Alexander von Humboldt citations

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Alexander von Humboldt

Date de naissance: 14. septembre 1769
Date de décès: 6. mai 1859
Autres noms: Александр фон Гумбольдт, Alexander Freiherr von Humboldt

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Friedrich Karl, Wilhelm, Heinrich Alexander, baron von Humboldt, plus connu sous le nom d'Alexander von Humboldt ou Alexandre de Humboldt, est un naturaliste, géographe et explorateur allemand, né le 14 septembre 1769 à Berlin et mort le 6 mai 1859 dans cette même ville. Il était membre associé de l’Académie des sciences française et président de la Société de géographie de Paris. Par la qualité des relevés topographiques et des prélèvements de faune et de flore effectués lors de ses expéditions, il a fondé les bases des explorations scientifiques.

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Citations Alexander von Humboldt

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„The principal impulse by which I was directed was the earnest endeavor to comprehend the phenomena of physical objects in their general connection, and to represent nature as one great whole, moved and animated by internal forces.“

—  Alexander von Humboldt, livre Kosmos
Kosmos (1845 - 1847), Context: The principal impulse by which I was directed was the earnest endeavor to comprehend the phenomena of physical objects in their general connection, and to represent nature as one great whole, moved and animated by internal forces. My intercourse with highly-gifted men early led me to discover that, without an earnest striving to attain to a knowledge of special branches of study, all attempts to give a grand and general view of the universe would be nothing more than a vain illusion. These special departments in the great domain of natural science are, moreover, capable of being reciprocally fructified by means of the appropriative forces by which they are endowed.

„A physical delineation of nature terminates at the point where the sphere of intellect begins, and a new world of mind is opened to our view. It marks the limit, but does not pass it.“

—  Alexander von Humboldt, livre Kosmos
Kosmos (1845 - 1847), Context: From the remotest nebulæ and from the revolving double stars, we have descended to the minutest organisms of animal creation, whether manifested in the depths of ocean or on the surface of our globe, and to the delicate vegetable germs which clothe the naked declivity of the ice-crowned mountain summit; and here we have been able to arrange these phenomena according to partially known laws; but other laws of a more mysterious nature rule the higher spheres of the organic world, in which is comprised the human species in all its varied conformation, its creative intellectual power, and the languages to which it has given existence. A physical delineation of nature terminates at the point where the sphere of intellect begins, and a new world of mind is opened to our view. It marks the limit, but does not pass it.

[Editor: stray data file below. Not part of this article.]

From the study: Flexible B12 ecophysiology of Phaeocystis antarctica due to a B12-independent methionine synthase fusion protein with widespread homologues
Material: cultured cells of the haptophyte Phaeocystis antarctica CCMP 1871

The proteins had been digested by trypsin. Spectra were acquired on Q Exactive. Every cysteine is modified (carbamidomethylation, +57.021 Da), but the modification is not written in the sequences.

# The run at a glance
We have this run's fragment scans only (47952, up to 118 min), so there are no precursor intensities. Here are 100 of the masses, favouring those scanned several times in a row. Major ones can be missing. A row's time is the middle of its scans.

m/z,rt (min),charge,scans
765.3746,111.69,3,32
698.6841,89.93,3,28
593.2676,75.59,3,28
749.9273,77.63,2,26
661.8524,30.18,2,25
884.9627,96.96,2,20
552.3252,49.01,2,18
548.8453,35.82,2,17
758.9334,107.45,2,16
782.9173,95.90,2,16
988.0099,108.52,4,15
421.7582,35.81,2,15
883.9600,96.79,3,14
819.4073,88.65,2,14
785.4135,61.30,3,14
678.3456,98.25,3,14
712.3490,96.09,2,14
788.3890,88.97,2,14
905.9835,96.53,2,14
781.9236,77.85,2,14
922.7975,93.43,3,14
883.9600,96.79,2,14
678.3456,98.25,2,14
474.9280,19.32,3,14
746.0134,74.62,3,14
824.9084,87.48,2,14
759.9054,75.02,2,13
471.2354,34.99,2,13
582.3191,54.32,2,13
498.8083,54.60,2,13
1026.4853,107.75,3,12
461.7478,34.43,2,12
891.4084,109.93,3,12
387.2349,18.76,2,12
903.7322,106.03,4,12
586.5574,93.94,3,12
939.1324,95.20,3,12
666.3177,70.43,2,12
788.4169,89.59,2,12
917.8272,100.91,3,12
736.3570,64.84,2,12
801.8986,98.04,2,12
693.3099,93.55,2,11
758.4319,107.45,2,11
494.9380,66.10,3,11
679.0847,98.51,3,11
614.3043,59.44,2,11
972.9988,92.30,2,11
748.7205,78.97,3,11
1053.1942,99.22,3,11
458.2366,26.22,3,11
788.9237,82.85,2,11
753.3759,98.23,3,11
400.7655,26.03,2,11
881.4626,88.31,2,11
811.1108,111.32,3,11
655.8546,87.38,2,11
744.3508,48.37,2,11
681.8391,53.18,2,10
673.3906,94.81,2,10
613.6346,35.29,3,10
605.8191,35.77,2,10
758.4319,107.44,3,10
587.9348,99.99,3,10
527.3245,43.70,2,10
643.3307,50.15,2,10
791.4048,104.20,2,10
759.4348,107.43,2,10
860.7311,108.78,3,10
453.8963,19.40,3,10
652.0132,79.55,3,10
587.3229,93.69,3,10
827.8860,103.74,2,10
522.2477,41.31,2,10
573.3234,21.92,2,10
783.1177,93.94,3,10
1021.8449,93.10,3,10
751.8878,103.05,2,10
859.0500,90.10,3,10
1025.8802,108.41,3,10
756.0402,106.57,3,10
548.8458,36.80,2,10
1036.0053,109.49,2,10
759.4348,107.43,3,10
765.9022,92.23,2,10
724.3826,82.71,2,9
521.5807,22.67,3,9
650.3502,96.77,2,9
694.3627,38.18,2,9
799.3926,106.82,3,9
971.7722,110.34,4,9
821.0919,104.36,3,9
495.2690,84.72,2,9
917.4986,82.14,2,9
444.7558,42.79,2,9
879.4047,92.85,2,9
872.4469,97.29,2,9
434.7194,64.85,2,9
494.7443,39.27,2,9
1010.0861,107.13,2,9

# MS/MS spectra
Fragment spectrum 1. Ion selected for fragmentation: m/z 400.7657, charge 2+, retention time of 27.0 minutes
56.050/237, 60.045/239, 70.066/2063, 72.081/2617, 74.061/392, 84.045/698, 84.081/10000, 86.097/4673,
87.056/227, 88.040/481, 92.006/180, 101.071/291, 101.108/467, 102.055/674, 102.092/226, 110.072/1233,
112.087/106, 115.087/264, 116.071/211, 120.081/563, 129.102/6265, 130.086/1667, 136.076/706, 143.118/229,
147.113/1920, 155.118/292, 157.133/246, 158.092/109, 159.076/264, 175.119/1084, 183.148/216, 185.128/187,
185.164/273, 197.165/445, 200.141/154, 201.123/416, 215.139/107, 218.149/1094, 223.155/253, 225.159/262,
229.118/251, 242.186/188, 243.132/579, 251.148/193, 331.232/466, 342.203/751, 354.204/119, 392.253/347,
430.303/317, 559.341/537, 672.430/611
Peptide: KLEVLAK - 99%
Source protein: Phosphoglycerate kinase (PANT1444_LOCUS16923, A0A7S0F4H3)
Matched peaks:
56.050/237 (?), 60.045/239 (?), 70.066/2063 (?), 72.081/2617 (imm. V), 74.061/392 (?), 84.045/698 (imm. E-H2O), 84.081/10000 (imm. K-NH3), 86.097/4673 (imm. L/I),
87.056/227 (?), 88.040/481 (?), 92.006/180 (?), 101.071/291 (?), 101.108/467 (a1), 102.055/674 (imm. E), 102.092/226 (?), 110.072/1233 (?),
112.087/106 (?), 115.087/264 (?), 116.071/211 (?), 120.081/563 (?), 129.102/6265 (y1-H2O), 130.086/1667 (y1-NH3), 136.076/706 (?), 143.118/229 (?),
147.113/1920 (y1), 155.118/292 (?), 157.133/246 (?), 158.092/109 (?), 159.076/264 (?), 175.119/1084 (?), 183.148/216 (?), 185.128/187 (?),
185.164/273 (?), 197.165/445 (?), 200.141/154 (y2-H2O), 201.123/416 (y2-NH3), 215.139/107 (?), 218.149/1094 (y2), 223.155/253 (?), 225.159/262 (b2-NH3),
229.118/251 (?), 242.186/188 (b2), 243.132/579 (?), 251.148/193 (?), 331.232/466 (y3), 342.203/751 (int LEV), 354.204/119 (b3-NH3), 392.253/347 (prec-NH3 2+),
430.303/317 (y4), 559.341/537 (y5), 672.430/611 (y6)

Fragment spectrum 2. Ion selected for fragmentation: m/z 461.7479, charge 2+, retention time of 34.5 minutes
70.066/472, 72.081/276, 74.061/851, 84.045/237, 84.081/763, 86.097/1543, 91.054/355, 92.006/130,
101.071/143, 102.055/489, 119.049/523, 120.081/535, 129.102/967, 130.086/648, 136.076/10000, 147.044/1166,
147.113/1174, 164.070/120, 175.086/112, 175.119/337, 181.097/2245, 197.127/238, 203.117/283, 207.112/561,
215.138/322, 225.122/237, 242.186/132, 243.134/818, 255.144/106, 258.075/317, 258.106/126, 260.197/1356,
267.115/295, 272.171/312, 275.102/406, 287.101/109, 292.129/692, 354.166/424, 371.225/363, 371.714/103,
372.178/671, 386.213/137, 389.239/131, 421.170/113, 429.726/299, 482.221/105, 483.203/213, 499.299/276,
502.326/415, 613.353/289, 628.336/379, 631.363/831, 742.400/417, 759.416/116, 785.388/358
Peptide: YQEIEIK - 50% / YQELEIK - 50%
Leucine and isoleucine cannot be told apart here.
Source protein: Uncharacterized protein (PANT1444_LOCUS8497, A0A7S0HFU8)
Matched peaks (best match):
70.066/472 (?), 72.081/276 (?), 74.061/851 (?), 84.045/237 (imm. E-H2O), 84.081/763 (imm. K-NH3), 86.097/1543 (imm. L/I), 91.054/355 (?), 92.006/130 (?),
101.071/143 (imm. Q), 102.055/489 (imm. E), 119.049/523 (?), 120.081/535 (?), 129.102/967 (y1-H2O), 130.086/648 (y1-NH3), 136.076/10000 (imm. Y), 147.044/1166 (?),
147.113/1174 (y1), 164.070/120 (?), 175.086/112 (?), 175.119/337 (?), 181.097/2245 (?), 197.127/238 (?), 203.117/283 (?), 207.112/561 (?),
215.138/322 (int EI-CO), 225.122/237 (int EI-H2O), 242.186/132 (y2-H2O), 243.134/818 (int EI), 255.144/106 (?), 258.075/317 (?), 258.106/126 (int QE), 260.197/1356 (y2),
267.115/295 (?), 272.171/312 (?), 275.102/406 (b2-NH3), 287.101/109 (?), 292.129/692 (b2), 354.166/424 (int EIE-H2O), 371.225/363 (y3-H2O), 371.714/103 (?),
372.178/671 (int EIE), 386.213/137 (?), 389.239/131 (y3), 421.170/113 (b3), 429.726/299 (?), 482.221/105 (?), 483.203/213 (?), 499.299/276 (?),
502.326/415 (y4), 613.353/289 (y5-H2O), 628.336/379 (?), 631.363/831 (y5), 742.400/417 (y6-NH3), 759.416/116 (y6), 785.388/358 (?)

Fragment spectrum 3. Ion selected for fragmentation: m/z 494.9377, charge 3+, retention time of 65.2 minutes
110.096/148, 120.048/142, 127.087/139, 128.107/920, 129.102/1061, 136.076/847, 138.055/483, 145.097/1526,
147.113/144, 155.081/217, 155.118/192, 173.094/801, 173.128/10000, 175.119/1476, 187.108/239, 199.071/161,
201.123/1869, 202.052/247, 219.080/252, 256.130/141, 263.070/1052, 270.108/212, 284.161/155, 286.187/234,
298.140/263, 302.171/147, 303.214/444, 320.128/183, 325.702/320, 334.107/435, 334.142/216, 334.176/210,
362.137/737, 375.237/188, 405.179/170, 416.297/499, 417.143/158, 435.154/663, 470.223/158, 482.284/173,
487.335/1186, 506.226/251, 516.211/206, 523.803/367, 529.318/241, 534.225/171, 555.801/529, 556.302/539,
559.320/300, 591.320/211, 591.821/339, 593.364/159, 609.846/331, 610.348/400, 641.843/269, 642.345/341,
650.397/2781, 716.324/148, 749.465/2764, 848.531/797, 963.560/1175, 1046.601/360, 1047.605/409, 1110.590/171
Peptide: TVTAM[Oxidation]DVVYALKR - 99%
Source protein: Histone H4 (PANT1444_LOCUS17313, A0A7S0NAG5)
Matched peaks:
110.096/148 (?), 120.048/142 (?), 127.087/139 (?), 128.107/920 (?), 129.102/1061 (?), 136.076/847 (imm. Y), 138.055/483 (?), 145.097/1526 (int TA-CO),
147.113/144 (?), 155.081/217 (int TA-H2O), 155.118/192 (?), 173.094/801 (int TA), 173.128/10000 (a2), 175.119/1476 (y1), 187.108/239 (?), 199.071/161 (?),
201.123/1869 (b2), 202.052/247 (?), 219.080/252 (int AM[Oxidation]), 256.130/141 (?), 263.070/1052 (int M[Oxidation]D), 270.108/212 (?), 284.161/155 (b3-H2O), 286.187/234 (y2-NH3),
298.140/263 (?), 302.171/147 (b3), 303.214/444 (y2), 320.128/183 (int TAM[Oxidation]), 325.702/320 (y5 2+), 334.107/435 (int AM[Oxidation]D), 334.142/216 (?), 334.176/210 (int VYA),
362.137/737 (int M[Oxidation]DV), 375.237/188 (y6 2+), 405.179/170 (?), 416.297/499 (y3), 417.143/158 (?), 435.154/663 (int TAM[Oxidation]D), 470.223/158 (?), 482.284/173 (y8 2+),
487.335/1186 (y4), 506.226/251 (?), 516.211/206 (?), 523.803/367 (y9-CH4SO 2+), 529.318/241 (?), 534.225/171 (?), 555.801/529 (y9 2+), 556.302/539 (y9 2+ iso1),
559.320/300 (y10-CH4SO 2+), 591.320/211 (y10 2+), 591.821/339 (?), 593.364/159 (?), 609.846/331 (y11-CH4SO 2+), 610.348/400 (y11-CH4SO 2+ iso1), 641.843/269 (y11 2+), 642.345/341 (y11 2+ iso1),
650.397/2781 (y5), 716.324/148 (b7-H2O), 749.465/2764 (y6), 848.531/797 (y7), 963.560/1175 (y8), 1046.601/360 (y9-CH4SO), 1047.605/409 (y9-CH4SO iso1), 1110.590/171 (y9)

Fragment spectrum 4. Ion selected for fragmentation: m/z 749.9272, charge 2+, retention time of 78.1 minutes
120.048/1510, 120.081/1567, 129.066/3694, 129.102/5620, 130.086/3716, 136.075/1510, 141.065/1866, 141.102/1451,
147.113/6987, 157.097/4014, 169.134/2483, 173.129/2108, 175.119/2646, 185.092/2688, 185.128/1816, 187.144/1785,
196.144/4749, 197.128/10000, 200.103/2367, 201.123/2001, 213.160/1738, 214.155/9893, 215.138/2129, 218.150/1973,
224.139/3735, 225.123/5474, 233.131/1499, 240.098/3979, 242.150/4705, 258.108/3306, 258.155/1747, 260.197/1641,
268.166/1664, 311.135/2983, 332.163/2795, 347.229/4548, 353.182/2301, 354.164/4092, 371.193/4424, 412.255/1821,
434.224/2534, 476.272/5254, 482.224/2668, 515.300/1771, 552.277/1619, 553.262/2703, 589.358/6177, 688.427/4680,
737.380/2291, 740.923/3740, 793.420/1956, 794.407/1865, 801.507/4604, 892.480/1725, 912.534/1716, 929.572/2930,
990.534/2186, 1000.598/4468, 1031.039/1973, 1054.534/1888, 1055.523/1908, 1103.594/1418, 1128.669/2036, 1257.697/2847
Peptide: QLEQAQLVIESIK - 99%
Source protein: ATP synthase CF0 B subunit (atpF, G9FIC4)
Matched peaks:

„While we maintain the unity of the human species, we at the same time repel the depressing assumption of superior and inferior races of men. There are nations more susceptible of cultivation, more highly civilized, more enobled by mental cultivation than others, but none in themselves nobler than others.“

—  Alexander von Humboldt, livre Kosmos
Kosmos (1845 - 1847), Context: While we maintain the unity of the human species, we at the same time repel the depressing assumption of superior and inferior races of men. There are nations more susceptible of cultivation, more highly civilized, more enobled by mental cultivation than others, but none in themselves nobler than others. All are in like degree designed for freedom; a freedom which, in the ruder conditions of society, belongs only to the individual, but which, in social states enjoying political institutions, appertains as a right to the whole body of the community.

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„In order to ameliorate without commotion new institutions must be made, as it were, to rise out of those which the barbarism of centuries has consecrated.“

—  Alexander von Humboldt
Equinoctial Regions of America (1814-1829), Context: In order to ameliorate without commotion new institutions must be made, as it were, to rise out of those which the barbarism of centuries has consecrated. It will one day seem incredible that until the year 1826 there existed no law in the Great Antilles to prevent the sale of young infants and their separation from their parents, or to prohibit the degrading custom of marking the negroes with a hot iron, merely to enable these human cattle to be more easily recognized.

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